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How to Analyze Wear on Running Sneakers
Without proper footwear and technique, running can create stress injuries in the foot as well as in the joints of the lower body. Just like a good mechanic can diagnose an imbalance in your car's suspension and wheel alignment by analyzing your tires' tread wear, you can read the bottom of your old running shoes to determine what you should look for when buying your next pair.
Look at the "little toe" side of your running shoes. Wear on the outer edges of your shoe soles is indicative of supination. If your foot supinates when you run, your ankles don't roll inward when your foot strikes the ground and the brunt of the impact is borne by the outer edge of your feet. If your feet supinate, buy well-cushioned shoes when you make your next purchase. The extra cushioning should help alleviate some of the force that is traveling up your leg and could lead to stress fractures. Avoid stability shoes.
Look at the front part of the shoe sole. Excessive wear from the ball of the foot to the toes is evidence of overpronation. In this situation, your foot is rolling too far toward your big toe when your foot hits the ground. This wear pattern is common in runners who have flat arches or do not have enough stability in the hip or knee joints, thus resulting in the excessive inward rotation of the foot. A replacement running shoe should have outstanding arch support to limit the degree of inward roll.
Look at the heel and middle area of the shoe sole. Smooth tread under the ball of the foot and across the heel is characteristic of a normal gait, with an even transition being made from heel to toe with each foot strike. As a result, your weight is evenly distributed throughout your stride. Buy the same type of running shoe.
If you are unable to see a consistent wear pattern by looking at the bottom of the running shoes, place the shoes on a flat surface. Look at the back of the shoe at the heel. Note if the shoe is leaning inward toward the big toe or outward toward the little toe. The compressed cushioning in the bottom of the shoe will help determine if you are either a supinator -- the sole leans outward -- or an over-pronator -- the sole leans inward.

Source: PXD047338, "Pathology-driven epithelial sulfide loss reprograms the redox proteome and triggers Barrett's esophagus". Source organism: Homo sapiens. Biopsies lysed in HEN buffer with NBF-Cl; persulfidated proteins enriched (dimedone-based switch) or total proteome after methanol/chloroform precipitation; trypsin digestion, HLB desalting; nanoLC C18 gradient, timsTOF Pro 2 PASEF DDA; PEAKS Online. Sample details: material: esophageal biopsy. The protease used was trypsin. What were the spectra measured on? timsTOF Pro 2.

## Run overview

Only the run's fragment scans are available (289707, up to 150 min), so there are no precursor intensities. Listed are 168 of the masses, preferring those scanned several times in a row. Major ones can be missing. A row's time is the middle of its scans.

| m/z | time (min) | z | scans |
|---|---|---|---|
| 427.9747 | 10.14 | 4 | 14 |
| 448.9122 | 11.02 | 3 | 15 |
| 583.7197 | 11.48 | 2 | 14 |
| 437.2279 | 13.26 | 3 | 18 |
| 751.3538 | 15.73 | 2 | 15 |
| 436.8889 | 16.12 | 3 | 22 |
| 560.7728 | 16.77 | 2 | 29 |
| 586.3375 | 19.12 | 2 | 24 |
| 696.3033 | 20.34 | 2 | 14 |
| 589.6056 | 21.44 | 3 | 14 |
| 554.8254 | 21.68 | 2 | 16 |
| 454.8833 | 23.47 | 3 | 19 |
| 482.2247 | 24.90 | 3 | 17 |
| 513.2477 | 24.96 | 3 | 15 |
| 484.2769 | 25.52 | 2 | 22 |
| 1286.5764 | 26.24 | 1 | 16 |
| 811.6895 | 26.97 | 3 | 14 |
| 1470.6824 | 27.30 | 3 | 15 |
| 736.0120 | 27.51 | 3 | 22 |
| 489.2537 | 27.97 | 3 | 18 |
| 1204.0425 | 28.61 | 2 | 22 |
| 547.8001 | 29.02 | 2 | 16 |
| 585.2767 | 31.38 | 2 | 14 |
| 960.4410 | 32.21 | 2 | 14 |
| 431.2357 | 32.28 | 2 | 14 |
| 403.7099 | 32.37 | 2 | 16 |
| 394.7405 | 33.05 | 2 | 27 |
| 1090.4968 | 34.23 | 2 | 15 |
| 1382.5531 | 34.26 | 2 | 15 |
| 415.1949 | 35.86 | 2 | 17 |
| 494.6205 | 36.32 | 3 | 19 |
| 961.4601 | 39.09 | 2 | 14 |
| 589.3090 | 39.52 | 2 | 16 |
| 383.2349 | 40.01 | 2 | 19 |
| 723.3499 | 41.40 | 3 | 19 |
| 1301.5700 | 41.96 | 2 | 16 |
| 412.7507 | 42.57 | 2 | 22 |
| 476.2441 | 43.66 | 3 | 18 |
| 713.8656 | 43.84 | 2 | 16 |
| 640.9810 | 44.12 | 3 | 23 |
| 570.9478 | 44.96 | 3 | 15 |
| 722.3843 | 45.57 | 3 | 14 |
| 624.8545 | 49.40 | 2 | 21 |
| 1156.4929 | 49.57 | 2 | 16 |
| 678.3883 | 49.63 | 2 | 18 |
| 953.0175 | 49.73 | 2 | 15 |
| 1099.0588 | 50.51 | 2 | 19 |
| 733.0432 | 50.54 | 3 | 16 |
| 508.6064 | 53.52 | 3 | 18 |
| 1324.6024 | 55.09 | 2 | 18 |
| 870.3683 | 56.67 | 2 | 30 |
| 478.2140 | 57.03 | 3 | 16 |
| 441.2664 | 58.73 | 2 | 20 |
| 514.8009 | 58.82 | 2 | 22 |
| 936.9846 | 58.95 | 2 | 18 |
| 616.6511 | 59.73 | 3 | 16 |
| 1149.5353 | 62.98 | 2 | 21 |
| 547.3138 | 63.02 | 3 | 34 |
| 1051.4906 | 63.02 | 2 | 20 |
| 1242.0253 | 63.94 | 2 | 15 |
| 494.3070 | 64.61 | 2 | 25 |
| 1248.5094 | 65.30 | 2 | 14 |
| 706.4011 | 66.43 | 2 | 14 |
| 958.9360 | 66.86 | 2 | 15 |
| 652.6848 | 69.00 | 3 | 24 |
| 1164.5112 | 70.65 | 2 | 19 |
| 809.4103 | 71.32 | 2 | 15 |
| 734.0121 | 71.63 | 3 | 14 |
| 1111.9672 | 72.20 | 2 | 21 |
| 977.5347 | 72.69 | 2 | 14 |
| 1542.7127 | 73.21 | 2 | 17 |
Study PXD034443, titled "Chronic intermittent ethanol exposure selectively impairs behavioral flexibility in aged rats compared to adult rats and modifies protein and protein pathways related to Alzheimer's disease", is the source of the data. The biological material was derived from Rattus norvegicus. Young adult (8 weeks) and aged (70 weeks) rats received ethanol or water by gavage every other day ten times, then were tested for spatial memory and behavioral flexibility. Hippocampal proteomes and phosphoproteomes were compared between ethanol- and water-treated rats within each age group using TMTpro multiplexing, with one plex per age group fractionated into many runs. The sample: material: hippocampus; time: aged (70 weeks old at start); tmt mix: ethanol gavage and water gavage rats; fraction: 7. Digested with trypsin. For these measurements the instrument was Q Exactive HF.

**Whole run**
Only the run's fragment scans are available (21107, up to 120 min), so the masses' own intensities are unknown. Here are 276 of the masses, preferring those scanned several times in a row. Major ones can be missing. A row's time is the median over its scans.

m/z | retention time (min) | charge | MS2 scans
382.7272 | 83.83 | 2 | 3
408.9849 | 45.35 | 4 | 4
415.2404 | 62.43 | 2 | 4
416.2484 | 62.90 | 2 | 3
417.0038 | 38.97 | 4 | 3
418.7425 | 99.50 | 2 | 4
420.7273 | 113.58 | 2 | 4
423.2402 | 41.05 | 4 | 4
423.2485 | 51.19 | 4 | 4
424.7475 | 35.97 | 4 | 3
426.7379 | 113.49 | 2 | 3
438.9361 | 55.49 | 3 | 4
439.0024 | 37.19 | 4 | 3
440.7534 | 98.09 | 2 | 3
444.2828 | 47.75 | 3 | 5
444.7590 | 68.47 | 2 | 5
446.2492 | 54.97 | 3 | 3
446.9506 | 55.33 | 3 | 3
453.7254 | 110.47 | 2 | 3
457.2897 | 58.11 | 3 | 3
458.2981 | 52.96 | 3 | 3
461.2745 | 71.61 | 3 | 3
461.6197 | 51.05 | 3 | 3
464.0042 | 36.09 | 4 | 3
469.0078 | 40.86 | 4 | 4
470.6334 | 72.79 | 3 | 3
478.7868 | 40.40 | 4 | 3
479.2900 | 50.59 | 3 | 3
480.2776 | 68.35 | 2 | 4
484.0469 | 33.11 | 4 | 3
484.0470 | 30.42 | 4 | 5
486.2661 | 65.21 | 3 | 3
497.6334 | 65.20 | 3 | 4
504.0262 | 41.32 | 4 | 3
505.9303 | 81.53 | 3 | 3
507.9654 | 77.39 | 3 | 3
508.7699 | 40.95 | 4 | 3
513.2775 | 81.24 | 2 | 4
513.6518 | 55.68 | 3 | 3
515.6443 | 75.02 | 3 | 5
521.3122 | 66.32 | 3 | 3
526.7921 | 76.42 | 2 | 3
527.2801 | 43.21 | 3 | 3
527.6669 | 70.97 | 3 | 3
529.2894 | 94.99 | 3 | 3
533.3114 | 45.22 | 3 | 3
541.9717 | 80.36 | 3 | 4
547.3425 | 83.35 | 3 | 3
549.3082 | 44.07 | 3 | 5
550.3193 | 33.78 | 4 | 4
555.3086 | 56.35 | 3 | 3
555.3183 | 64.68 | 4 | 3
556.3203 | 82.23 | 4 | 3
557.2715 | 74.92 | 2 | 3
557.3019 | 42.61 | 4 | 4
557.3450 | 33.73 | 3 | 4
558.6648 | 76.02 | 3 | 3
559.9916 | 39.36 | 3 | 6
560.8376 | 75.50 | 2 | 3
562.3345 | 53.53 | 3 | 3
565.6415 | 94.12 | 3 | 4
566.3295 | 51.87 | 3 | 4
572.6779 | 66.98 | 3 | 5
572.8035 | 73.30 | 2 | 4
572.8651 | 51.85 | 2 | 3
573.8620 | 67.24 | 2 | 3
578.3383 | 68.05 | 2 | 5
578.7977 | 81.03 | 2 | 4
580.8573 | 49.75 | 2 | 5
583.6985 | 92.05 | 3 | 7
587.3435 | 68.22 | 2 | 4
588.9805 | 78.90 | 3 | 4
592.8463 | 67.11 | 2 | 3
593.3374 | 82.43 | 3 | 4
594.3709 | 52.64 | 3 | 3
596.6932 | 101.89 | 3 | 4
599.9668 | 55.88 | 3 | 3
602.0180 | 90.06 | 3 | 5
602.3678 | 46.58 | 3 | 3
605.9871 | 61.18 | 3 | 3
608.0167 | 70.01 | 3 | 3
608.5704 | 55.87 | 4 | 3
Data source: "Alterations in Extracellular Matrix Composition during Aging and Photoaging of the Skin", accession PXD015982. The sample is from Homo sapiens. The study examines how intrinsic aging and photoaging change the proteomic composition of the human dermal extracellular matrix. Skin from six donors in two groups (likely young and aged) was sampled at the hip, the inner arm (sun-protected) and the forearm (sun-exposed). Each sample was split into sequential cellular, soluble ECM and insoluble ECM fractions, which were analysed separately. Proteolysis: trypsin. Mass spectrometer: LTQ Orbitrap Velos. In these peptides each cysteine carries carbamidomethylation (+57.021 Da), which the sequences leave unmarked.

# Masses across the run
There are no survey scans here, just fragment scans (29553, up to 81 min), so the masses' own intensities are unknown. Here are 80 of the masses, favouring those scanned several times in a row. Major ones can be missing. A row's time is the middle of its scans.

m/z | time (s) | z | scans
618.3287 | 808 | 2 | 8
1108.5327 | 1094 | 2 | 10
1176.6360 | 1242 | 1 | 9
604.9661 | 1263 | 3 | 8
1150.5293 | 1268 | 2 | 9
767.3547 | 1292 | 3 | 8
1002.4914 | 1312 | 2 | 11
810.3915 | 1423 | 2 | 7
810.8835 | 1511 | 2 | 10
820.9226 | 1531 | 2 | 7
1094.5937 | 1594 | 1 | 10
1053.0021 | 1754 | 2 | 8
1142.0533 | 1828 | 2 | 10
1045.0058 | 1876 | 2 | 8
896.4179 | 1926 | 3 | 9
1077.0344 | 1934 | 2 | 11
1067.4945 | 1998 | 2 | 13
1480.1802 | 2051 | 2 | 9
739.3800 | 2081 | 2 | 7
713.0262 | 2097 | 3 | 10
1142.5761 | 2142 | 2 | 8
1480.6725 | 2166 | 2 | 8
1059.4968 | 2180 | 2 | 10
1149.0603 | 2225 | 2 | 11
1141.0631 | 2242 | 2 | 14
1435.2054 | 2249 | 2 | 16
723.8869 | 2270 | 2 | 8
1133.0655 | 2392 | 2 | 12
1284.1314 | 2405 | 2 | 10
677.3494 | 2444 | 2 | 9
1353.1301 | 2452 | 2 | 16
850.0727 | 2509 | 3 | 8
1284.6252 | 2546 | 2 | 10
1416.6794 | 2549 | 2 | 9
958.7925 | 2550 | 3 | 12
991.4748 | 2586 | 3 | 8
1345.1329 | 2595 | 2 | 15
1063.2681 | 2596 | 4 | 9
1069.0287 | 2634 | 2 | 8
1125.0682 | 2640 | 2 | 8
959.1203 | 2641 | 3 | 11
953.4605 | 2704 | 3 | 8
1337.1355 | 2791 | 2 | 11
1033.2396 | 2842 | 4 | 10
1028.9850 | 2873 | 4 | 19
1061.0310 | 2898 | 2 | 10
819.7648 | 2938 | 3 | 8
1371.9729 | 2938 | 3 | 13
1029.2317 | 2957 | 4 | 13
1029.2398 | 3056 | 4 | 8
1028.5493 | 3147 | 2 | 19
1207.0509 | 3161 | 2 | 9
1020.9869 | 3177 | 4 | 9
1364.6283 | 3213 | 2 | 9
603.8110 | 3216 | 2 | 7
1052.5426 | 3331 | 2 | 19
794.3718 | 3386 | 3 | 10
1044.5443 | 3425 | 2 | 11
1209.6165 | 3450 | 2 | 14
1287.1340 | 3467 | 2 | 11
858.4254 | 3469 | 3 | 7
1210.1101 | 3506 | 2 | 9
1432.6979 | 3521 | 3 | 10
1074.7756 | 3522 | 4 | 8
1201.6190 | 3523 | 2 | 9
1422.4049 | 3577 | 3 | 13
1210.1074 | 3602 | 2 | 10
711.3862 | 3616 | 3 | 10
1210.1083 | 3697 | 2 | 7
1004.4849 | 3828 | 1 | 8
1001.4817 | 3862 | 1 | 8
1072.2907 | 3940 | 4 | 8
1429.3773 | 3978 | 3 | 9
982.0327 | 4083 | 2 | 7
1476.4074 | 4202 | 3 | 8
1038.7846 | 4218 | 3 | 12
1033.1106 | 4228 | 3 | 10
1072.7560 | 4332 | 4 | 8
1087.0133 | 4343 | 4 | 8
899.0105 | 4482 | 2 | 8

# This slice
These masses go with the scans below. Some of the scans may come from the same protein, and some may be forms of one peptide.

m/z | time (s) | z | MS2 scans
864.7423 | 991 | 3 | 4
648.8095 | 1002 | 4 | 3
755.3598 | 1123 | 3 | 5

Check the wear pattern on your shoes at least once a month. If you see any spot where the tread is worn smooth, it's time to replace your shoes.
If you are experiencing chronic pain or soreness from running and suspect it's because of your shoe, have a trained running expert conduct a gait analysis to more accurately analyze your form.
- American Council on Exercise: Are Your Running Shoes Hurting You?
- Dr. Stephen M. Pribut: Selecting and Fitting a Running Shoe
- American Academy of Podiatric Sports Medicine: Selecting a Running Shoe
- Buldt AK, Menz HB. Incorrectly fitted footwear, foot pain and foot disorders: a systematic search and narrative review of the literature. J Foot Ankle Res. 2018;11:43. doi:10.1186/s13047-018-0284-z
- American Orthopaedic Foot & Ankle Society. 10 points of proper shoe fit.
Jack Kaltmann is a Las Vegas-based writer with more than 25 years of professional experience in corporate communications. He is a published author of several books and feature articles for national publications such as "American Artist" and "Inside Kung-Fu." Kaltmann holds a Bachelor of Arts in English from Miami University and is a retired nationally certified personal trainer.